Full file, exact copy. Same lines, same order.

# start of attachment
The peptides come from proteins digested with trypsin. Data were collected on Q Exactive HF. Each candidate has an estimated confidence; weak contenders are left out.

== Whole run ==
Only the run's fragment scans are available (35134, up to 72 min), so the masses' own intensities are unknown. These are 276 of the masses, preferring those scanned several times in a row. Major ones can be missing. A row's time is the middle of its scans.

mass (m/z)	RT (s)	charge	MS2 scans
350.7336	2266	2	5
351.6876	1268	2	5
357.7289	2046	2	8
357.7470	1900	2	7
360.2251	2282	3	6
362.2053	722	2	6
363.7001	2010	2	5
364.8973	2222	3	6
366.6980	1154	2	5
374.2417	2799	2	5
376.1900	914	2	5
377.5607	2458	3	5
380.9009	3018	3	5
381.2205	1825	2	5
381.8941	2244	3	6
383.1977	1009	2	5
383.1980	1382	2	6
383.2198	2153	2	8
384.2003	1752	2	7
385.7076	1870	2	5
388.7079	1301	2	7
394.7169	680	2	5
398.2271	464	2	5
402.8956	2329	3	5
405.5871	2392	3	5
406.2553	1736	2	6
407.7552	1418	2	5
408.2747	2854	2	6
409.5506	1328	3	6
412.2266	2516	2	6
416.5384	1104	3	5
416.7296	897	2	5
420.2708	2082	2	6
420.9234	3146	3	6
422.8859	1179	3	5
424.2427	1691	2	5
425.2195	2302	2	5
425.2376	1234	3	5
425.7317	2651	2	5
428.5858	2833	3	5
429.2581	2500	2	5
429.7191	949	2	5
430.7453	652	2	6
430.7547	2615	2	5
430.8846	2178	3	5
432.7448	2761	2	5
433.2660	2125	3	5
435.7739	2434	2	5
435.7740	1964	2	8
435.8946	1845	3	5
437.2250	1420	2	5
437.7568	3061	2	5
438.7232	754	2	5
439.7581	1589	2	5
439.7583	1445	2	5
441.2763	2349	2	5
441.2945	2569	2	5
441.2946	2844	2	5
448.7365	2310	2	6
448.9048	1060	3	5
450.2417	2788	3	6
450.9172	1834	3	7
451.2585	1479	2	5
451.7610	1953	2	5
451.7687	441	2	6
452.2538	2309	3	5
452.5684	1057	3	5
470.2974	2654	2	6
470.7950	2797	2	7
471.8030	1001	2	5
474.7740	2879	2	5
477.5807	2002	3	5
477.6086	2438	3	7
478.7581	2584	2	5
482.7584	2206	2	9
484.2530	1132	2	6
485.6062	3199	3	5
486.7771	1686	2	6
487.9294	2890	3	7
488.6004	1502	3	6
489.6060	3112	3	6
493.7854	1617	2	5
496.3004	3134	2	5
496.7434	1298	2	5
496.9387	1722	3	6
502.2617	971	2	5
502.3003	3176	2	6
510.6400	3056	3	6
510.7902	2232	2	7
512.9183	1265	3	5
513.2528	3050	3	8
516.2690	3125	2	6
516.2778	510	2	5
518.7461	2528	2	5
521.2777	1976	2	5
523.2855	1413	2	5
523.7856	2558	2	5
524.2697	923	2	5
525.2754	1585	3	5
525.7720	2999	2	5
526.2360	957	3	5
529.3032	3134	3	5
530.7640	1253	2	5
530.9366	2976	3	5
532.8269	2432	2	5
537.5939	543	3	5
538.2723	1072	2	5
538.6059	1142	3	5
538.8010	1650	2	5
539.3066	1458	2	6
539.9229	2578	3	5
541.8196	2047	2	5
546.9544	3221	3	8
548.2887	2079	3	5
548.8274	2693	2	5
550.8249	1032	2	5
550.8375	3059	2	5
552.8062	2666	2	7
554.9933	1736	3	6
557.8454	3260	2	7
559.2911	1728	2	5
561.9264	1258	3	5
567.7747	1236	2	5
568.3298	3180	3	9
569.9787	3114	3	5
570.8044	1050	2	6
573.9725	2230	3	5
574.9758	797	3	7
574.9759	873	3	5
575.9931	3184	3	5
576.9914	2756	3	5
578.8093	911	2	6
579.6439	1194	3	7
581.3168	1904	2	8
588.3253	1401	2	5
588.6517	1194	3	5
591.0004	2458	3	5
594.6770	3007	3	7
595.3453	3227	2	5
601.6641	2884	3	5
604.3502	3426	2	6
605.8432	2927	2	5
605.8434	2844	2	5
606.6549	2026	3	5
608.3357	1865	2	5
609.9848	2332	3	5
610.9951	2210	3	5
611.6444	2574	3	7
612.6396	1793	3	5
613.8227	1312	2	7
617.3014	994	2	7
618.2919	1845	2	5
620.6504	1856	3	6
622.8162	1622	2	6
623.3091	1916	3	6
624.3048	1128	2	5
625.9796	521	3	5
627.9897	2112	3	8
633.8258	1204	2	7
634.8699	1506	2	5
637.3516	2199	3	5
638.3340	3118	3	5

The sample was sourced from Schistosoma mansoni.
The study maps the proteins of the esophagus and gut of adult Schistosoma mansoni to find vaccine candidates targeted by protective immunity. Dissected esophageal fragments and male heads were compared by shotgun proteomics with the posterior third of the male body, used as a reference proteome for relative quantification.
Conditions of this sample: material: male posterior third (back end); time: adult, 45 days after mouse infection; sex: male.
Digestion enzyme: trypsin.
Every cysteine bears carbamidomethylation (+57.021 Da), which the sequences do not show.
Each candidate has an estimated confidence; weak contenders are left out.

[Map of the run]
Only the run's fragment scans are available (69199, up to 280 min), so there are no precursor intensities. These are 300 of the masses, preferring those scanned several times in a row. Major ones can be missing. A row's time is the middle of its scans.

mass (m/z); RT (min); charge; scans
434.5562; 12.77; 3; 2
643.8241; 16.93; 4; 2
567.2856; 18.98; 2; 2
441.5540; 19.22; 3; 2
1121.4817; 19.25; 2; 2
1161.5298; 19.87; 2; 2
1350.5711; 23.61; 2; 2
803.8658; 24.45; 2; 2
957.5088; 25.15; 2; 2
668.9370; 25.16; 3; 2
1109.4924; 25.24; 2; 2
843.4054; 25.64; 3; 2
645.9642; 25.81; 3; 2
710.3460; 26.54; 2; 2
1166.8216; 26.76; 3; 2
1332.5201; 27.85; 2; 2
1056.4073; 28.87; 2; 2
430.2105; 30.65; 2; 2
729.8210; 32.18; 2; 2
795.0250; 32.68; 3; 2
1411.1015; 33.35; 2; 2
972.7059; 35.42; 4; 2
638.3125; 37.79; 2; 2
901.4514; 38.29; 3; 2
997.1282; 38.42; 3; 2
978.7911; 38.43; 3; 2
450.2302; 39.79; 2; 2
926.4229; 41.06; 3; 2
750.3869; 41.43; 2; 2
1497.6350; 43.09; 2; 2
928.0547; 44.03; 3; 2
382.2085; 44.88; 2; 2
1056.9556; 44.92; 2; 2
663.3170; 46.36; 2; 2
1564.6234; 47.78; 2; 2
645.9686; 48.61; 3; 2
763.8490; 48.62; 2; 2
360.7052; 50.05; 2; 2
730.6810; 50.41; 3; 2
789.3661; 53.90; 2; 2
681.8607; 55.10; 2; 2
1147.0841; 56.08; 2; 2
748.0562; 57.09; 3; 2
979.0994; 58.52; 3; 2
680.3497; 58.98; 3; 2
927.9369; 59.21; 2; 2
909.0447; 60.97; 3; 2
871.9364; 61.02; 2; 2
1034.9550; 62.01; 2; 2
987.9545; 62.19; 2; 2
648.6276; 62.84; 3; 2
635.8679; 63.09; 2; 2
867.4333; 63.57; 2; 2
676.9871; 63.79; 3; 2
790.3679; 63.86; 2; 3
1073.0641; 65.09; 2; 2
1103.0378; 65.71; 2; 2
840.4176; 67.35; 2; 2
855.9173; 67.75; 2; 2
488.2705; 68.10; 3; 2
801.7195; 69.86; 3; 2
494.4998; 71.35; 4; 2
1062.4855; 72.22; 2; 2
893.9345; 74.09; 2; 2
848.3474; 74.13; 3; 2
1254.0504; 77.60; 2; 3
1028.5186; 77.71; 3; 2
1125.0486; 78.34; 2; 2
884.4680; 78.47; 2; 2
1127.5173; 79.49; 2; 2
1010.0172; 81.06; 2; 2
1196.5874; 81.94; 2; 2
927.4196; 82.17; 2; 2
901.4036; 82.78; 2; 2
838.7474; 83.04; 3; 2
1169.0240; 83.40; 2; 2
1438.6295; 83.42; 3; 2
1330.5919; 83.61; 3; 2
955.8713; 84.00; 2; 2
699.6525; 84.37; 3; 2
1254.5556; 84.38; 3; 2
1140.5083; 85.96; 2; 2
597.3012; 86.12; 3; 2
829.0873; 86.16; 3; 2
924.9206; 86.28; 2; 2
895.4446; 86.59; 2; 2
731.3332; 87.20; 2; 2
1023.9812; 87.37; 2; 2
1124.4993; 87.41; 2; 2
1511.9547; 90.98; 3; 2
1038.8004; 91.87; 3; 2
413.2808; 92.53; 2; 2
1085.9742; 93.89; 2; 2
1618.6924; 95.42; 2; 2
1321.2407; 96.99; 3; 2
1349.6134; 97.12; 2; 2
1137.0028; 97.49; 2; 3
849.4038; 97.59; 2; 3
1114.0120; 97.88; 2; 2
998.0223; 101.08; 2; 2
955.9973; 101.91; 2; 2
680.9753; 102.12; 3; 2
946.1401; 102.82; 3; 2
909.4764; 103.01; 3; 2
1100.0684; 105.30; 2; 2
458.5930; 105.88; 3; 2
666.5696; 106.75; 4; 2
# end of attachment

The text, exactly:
The peptides come from proteins digested with trypsin. Data were collected on Q Exactive HF. Each candidate has an estimated confidence; weak contenders are left out.

== Whole run ==
Only the run's fragment scans are available (35134, up to 72 min), so the masses' own intensities are unknown. These are 276 of the masses, preferring those scanned several times in a row. Major ones can be missing. A row's time is the middle of its scans.

mass (m/z)	RT (s)	charge	MS2 scans
350.7336	2266	2	5
351.6876	1268	2	5
357.7289	2046	2	8
357.7470	1900	2	7
360.2251	2282	3	6
362.2053	722	2	6
363.7001	2010	2	5
364.8973	2222	3	6
366.6980	1154	2	5
374.2417	2799	2	5
376.1900	914	2	5
377.5607	2458	3	5
380.9009	3018	3	5
381.2205	1825	2	5
381.8941	2244	3	6
383.1977	1009	2	5
383.1980	1382	2	6
383.2198	2153	2	8
384.2003	1752	2	7
385.7076	1870	2	5
388.7079	1301	2	7
394.7169	680	2	5
398.2271	464	2	5
402.8956	2329	3	5
405.5871	2392	3	5
406.2553	1736	2	6
407.7552	1418	2	5
408.2747	2854	2	6
409.5506	1328	3	6
412.2266	2516	2	6
416.5384	1104	3	5
416.7296	897	2	5
420.2708	2082	2	6
420.9234	3146	3	6
422.8859	1179	3	5
424.2427	1691	2	5
425.2195	2302	2	5
425.2376	1234	3	5
425.7317	2651	2	5
428.5858	2833	3	5
429.2581	2500	2	5
429.7191	949	2	5
430.7453	652	2	6
430.7547	2615	2	5
430.8846	2178	3	5
432.7448	2761	2	5
433.2660	2125	3	5
435.7739	2434	2	5
435.7740	1964	2	8
435.8946	1845	3	5
437.2250	1420	2	5
437.7568	3061	2	5
438.7232	754	2	5
439.7581	1589	2	5
439.7583	1445	2	5
441.2763	2349	2	5
441.2945	2569	2	5
441.2946	2844	2	5
448.7365	2310	2	6
448.9048	1060	3	5
450.2417	2788	3	6
450.9172	1834	3	7
451.2585	1479	2	5
451.7610	1953	2	5
451.7687	441	2	6
452.2538	2309	3	5
452.5684	1057	3	5
470.2974	2654	2	6
470.7950	2797	2	7
471.8030	1001	2	5
474.7740	2879	2	5
477.5807	2002	3	5
477.6086	2438	3	7
478.7581	2584	2	5
482.7584	2206	2	9
484.2530	1132	2	6
485.6062	3199	3	5
486.7771	1686	2	6
487.9294	2890	3	7
488.6004	1502	3	6
489.6060	3112	3	6
493.7854	1617	2	5
496.3004	3134	2	5
496.7434	1298	2	5
496.9387	1722	3	6
502.2617	971	2	5
502.3003	3176	2	6
510.6400	3056	3	6
510.7902	2232	2	7
512.9183	1265	3	5
513.2528	3050	3	8
516.2690	3125	2	6
516.2778	510	2	5
518.7461	2528	2	5
521.2777	1976	2	5
523.2855	1413	2	5
523.7856	2558	2	5
524.2697	923	2	5
525.2754	1585	3	5
525.7720	2999	2	5
526.2360	957	3	5
529.3032	3134	3	5
530.7640	1253	2	5
530.9366	2976	3	5
532.8269	2432	2	5
537.5939	543	3	5
538.2723	1072	2	5
538.6059	1142	3	5
538.8010	1650	2	5
539.3066	1458	2	6
539.9229	2578	3	5
541.8196	2047	2	5
546.9544	3221	3	8
548.2887	2079	3	5
548.8274	2693	2	5
550.8249	1032	2	5
550.8375	3059	2	5
552.8062	2666	2	7
554.9933	1736	3	6
557.8454	3260	2	7
559.2911	1728	2	5
561.9264	1258	3	5
567.7747	1236	2	5
568.3298	3180	3	9
569.9787	3114	3	5
570.8044	1050	2	6
573.9725	2230	3	5
574.9758	797	3	7
574.9759	873	3	5
575.9931	3184	3	5
576.9914	2756	3	5
578.8093	911	2	6
579.6439	1194	3	7
581.3168	1904	2	8
588.3253	1401	2	5
588.6517	1194	3	5
591.0004	2458	3	5
594.6770	3007	3	7
595.3453	3227	2	5
601.6641	2884	3	5
604.3502	3426	2	6
605.8432	2927	2	5
605.8434	2844	2	5
606.6549	2026	3	5
608.3357	1865	2	5
609.9848	2332	3	5
610.9951	2210	3	5
611.6444	2574	3	7
612.6396	1793	3	5
613.8227	1312	2	7
617.3014	994	2	7
618.2919	1845	2	5
620.6504	1856	3	6
622.8162	1622	2	6
623.3091	1916	3	6
624.3048	1128	2	5
625.9796	521	3	5
627.9897	2112	3	8
633.8258	1204	2	7
634.8699	1506	2	5
637.3516	2199	3	5
638.3340	3118	3	5

The sample was sourced from Schistosoma mansoni.
The study maps the proteins of the esophagus and gut of adult Schistosoma mansoni to find vaccine candidates targeted by protective immunity. Dissected esophageal fragments and male heads were compared by shotgun proteomics with the posterior third of the male body, used as a reference proteome for relative quantification.
Conditions of this sample: material: male posterior third (back end); time: adult, 45 days after mouse infection; sex: male.
Digestion enzyme: trypsin.
Every cysteine bears carbamidomethylation (+57.021 Da), which the sequences do not show.
Each candidate has an estimated confidence; weak contenders are left out.

[Map of the run]
Only the run's fragment scans are available (69199, up to 280 min), so there are no precursor intensities. These are 300 of the masses, preferring those scanned several times in a row. Major ones can be missing. A row's time is the middle of its scans.

mass (m/z); RT (min); charge; scans
434.5562; 12.77; 3; 2
643.8241; 16.93; 4; 2
567.2856; 18.98; 2; 2
441.5540; 19.22; 3; 2
1121.4817; 19.25; 2; 2
1161.5298; 19.87; 2; 2
1350.5711; 23.61; 2; 2
803.8658; 24.45; 2; 2
957.5088; 25.15; 2; 2
668.9370; 25.16; 3; 2
1109.4924; 25.24; 2; 2
843.4054; 25.64; 3; 2
645.9642; 25.81; 3; 2
710.3460; 26.54; 2; 2
1166.8216; 26.76; 3; 2
1332.5201; 27.85; 2; 2
1056.4073; 28.87; 2; 2
430.2105; 30.65; 2; 2
729.8210; 32.18; 2; 2
795.0250; 32.68; 3; 2
1411.1015; 33.35; 2; 2
972.7059; 35.42; 4; 2
638.3125; 37.79; 2; 2
901.4514; 38.29; 3; 2
997.1282; 38.42; 3; 2
978.7911; 38.43; 3; 2
450.2302; 39.79; 2; 2
926.4229; 41.06; 3; 2
750.3869; 41.43; 2; 2
1497.6350; 43.09; 2; 2
928.0547; 44.03; 3; 2
382.2085; 44.88; 2; 2
1056.9556; 44.92; 2; 2
663.3170; 46.36; 2; 2
1564.6234; 47.78; 2; 2
645.9686; 48.61; 3; 2
763.8490; 48.62; 2; 2
360.7052; 50.05; 2; 2
730.6810; 50.41; 3; 2
789.3661; 53.90; 2; 2
681.8607; 55.10; 2; 2
1147.0841; 56.08; 2; 2
748.0562; 57.09; 3; 2
979.0994; 58.52; 3; 2
680.3497; 58.98; 3; 2
927.9369; 59.21; 2; 2
909.0447; 60.97; 3; 2
871.9364; 61.02; 2; 2
1034.9550; 62.01; 2; 2
987.9545; 62.19; 2; 2
648.6276; 62.84; 3; 2
635.8679; 63.09; 2; 2
867.4333; 63.57; 2; 2
676.9871; 63.79; 3; 2
790.3679; 63.86; 2; 3
1073.0641; 65.09; 2; 2
1103.0378; 65.71; 2; 2
840.4176; 67.35; 2; 2
855.9173; 67.75; 2; 2
488.2705; 68.10; 3; 2
801.7195; 69.86; 3; 2
494.4998; 71.35; 4; 2
1062.4855; 72.22; 2; 2
893.9345; 74.09; 2; 2
848.3474; 74.13; 3; 2
1254.0504; 77.60; 2; 3
1028.5186; 77.71; 3; 2
1125.0486; 78.34; 2; 2
884.4680; 78.47; 2; 2
1127.5173; 79.49; 2; 2
1010.0172; 81.06; 2; 2
1196.5874; 81.94; 2; 2
927.4196; 82.17; 2; 2
901.4036; 82.78; 2; 2
838.7474; 83.04; 3; 2
1169.0240; 83.40; 2; 2
1438.6295; 83.42; 3; 2
1330.5919; 83.61; 3; 2
955.8713; 84.00; 2; 2
699.6525; 84.37; 3; 2
1254.5556; 84.38; 3; 2
1140.5083; 85.96; 2; 2
597.3012; 86.12; 3; 2
829.0873; 86.16; 3; 2
924.9206; 86.28; 2; 2
895.4446; 86.59; 2; 2
731.3332; 87.20; 2; 2
1023.9812; 87.37; 2; 2
1124.4993; 87.41; 2; 2
1511.9547; 90.98; 3; 2
1038.8004; 91.87; 3; 2
413.2808; 92.53; 2; 2
1085.9742; 93.89; 2; 2
1618.6924; 95.42; 2; 2
1321.2407; 96.99; 3; 2
1349.6134; 97.12; 2; 2
1137.0028; 97.49; 2; 3
849.4038; 97.59; 2; 3
1114.0120; 97.88; 2; 2
998.0223; 101.08; 2; 2
955.9973; 101.91; 2; 2
680.9753; 102.12; 3; 2
946.1401; 102.82; 3; 2
909.4764; 103.01; 3; 2
1100.0684; 105.30; 2; 2
458.5930; 105.88; 3; 2
666.5696; 106.75; 4; 2